Like a farmer in the Great Depression, Peter Cox battled Mother Nature with little more than skyward eyes and mumbled hopes. Although the CFO of United Grain Growers (UGG) has never tilled an acre, he knows full well that the earnings of the Winnipeg, Manitoba-based grain handler, with $120 million in annual revenues, hang on the whims of the weather.
UGG buys grains, such as wheat and barley, and ships them for sale worldwide. Every dozen years or so, however, a drought would dry up grain production–and along with it about 20 percent of the company’s revenues. “When grain volumes fell, so did our earnings,” says Cox.
That didn’t sit well with the CFO, who was also unable to hedge UGG’s grain-volume risk, because of the diversity of weather patterns in different Canadian provinces. Consequently, Cox turned to his insurance broker, London-based Willis Corroon Corp., to formulate a solution. Together with insurer Swiss Re New Markets, they developed a first-of-its-kind insurance program that absorbs the downside of lower grain volume without taking away the upside of greater volume.
The upside for UGG has been staggering. By calming its earnings volatility, UGG has improved cash flow and increased its leverage opportunities. The insurance has also provided off-balance-sheet capital to invest in higher risk higher return ventures. And the cost of the policy, which blends UGG’s grain-volume risk with its myriad property/casualty exposures in a single, integrated portfolio, is comparable to what the company paid for its 20 or so separate insurance policies.
Analysts evidently are bullish on the strategy. UGG’s stock price jumped roughly $2 (Canadian) a share the day after the insurance strategy was announced last November, from about C$9 to C$11. Moreover, the strategy can benefit virtually any company–for example, a railroad whose revenues are affected by coal volume; a chemical company burdened by raw feedstock volume; or even (as an upcoming second deal will prove) a securities broker whose revenues are affected by stock exchange trading volume. Such possibilities are leading many in the industry to hail the UGG transaction, which closed on New Year’s Eve, as the deal of the decade–and the decade has just begun. “It’s a great deal,” says an executive at a competing brokerage. “I just wish it were ours.”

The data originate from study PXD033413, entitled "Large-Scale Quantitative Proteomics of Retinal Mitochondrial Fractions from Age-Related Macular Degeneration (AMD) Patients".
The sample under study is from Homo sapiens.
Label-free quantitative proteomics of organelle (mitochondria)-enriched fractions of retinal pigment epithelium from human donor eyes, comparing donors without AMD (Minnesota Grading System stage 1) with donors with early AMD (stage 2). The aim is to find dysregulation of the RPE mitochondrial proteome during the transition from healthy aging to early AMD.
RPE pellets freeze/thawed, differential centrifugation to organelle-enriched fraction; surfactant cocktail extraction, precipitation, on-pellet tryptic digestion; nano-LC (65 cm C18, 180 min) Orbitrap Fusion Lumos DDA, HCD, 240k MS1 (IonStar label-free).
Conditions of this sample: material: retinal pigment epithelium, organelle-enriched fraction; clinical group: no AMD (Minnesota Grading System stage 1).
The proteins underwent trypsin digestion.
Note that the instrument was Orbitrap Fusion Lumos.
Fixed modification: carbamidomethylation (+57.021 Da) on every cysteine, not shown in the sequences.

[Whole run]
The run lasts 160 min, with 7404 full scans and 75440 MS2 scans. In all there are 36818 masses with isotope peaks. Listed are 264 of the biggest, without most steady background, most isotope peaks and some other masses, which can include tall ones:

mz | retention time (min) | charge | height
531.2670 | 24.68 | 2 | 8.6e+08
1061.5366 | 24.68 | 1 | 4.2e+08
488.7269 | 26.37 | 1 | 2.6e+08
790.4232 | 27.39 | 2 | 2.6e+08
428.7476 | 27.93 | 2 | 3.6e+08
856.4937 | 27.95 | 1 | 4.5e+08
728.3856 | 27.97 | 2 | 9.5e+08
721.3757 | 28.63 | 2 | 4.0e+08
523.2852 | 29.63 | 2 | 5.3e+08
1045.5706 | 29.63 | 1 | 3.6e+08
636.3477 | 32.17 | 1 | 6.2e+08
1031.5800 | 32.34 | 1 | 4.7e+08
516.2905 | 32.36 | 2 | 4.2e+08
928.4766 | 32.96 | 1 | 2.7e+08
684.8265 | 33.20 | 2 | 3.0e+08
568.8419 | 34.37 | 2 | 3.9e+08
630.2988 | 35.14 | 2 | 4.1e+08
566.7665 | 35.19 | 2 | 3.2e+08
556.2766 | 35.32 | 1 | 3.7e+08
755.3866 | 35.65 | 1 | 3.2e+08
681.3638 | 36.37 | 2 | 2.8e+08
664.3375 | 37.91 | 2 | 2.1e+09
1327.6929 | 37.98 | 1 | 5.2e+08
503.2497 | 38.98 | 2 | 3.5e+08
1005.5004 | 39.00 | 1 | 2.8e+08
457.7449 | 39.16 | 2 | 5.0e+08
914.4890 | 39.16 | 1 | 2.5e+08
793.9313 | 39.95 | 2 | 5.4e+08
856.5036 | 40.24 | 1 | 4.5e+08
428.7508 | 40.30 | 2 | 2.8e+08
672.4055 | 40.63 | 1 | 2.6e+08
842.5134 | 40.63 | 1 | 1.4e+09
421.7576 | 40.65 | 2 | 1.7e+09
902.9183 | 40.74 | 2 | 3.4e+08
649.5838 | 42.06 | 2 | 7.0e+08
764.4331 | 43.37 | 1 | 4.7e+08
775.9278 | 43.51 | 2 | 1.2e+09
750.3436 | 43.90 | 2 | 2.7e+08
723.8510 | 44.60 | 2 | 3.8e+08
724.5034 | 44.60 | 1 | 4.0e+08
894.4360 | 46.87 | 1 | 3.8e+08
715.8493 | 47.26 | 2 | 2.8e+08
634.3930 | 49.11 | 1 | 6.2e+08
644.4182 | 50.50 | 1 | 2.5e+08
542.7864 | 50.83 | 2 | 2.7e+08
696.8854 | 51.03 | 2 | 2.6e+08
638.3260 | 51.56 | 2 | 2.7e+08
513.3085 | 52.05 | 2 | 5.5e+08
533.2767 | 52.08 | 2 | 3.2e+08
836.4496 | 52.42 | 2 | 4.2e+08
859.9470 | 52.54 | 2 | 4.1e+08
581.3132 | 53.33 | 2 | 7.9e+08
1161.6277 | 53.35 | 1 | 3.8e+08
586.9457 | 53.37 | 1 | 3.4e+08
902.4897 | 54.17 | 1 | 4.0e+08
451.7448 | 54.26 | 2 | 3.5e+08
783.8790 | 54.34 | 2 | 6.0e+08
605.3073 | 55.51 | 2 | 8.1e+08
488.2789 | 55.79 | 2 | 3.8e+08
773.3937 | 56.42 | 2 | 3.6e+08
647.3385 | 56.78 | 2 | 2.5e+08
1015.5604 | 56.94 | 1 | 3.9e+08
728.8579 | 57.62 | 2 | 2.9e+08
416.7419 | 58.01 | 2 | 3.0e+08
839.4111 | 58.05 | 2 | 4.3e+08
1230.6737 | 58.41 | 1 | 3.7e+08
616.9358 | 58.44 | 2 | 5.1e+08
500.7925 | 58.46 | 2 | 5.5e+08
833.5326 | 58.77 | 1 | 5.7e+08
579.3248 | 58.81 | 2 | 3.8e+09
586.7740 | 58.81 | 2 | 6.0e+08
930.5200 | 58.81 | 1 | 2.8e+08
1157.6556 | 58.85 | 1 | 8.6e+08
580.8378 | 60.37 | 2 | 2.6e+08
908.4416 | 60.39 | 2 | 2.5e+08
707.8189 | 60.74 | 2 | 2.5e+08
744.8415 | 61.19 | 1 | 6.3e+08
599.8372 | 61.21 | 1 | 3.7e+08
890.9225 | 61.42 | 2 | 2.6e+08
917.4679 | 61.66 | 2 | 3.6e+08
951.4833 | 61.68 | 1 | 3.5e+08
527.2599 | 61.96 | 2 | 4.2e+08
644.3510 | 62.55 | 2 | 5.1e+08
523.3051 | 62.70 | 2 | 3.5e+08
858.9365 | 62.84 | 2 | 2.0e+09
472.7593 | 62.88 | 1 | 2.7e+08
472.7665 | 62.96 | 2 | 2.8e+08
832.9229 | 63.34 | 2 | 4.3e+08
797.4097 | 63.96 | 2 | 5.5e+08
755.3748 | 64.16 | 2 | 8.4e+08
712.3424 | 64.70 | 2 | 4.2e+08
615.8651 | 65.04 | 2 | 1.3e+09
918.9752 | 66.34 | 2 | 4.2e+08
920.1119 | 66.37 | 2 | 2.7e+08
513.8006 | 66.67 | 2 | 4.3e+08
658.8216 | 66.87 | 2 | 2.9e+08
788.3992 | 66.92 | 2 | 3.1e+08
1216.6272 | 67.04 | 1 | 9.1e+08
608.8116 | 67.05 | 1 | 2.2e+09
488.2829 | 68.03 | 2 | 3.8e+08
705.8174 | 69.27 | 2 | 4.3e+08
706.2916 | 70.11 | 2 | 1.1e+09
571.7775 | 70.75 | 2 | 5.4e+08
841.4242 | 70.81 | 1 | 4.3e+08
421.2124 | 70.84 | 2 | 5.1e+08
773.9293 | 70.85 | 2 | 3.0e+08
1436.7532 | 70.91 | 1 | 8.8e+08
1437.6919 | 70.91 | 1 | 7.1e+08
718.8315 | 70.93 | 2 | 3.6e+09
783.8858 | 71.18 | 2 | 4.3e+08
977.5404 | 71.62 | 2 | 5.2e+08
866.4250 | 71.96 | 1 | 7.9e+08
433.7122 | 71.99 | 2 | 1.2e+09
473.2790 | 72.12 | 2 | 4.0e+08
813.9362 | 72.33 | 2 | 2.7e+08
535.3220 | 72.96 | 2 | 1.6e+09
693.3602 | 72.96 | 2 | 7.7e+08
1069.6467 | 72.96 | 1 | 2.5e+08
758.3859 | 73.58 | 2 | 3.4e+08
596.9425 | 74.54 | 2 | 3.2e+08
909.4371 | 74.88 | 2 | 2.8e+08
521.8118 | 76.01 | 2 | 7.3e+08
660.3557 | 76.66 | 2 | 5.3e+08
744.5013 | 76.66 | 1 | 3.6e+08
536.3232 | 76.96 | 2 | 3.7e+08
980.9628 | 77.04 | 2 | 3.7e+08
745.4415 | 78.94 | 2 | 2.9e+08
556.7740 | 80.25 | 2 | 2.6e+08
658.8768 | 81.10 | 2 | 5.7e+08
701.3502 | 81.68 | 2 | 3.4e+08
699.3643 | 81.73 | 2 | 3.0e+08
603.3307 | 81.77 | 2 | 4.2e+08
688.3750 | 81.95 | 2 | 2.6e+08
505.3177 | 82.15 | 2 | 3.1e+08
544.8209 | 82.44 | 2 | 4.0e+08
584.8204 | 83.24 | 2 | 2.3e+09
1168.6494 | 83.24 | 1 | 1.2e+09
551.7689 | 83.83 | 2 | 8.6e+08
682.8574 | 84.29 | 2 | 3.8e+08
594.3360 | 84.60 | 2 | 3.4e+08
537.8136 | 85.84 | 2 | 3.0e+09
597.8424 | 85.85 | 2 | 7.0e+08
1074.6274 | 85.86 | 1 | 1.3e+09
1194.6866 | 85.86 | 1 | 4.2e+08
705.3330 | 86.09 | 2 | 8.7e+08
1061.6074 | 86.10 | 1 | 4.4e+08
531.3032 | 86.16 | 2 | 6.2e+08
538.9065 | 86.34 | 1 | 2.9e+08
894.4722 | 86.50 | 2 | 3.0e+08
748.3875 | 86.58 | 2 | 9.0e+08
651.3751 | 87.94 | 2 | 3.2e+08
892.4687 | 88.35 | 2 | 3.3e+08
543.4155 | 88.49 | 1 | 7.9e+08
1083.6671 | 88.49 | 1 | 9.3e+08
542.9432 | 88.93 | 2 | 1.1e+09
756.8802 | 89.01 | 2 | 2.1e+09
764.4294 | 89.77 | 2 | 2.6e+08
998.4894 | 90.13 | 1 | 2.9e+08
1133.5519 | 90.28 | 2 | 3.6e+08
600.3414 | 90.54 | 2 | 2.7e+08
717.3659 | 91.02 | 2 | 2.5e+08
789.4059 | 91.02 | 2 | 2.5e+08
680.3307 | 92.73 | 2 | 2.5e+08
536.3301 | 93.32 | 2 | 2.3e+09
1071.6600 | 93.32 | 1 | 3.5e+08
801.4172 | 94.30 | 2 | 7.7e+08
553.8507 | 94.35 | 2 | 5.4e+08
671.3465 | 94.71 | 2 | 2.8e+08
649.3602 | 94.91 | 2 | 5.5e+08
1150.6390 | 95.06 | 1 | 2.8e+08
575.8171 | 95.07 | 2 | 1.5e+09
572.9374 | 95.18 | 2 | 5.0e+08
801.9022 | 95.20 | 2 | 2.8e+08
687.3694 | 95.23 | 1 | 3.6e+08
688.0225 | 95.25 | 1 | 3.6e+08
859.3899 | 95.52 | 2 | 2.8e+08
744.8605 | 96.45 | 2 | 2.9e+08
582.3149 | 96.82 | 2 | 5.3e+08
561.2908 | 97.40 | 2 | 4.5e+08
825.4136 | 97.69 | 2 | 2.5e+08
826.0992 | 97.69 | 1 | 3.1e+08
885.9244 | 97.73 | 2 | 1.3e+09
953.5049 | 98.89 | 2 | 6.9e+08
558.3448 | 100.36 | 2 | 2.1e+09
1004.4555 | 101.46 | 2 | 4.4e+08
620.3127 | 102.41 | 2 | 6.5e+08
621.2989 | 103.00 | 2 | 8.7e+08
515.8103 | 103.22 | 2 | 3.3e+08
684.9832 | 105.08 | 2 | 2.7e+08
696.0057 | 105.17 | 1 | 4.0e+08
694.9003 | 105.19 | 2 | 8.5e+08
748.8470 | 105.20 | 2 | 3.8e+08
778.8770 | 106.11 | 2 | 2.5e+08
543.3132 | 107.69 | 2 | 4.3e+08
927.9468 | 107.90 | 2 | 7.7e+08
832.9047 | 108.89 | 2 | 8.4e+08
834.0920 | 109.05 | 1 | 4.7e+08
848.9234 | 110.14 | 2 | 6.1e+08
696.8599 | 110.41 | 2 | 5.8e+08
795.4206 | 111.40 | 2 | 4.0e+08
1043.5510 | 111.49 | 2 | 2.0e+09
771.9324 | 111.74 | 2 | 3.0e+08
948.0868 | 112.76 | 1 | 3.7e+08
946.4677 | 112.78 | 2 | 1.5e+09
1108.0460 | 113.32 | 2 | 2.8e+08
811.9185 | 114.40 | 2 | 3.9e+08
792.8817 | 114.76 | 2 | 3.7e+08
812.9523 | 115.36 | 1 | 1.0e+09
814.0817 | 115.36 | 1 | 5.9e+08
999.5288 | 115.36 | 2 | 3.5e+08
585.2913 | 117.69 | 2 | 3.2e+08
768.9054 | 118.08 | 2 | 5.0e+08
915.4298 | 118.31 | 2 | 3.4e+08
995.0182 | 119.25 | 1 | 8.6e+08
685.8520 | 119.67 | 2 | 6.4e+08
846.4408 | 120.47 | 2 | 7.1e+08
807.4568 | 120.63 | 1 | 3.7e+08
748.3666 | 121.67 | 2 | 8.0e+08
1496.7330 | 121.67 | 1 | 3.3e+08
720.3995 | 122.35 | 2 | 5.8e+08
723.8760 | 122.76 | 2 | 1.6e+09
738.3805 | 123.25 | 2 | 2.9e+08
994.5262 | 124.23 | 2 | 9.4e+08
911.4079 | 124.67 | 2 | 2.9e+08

It took three years to structure the UGG deal. The company went public in 1993, a year before the Toronto Stock Exchange issued the Dey Report, which recommended stricter guidelines for corporate governance–among them a requirement that boards of directors be responsible for identifying corporate risks and ensuring that processes are in place to mitigate those risks.
The Dey Report and other concerns led Cox to identify all the risks challenging UGG’s balance sheet–47 in all, from fire to foreign-exchange fluctuations. “We piled about 20 of our people into one room to develop the list,” Cox recalls. “We asked each of them to rank what they considered to be our risks in terms of severity.” In order of importance, the top six were: (1) the effect of weather on grain volume, (2) environmental risk (the company handles fertilizers and chemicals used in agricultural applications), (3) credit risk, (4) commodity price and basis risk, (5) counterparty exposure (the risk of upstream and downstream suppliers and customers not meeting contractual obligations), and (6) inventory risk.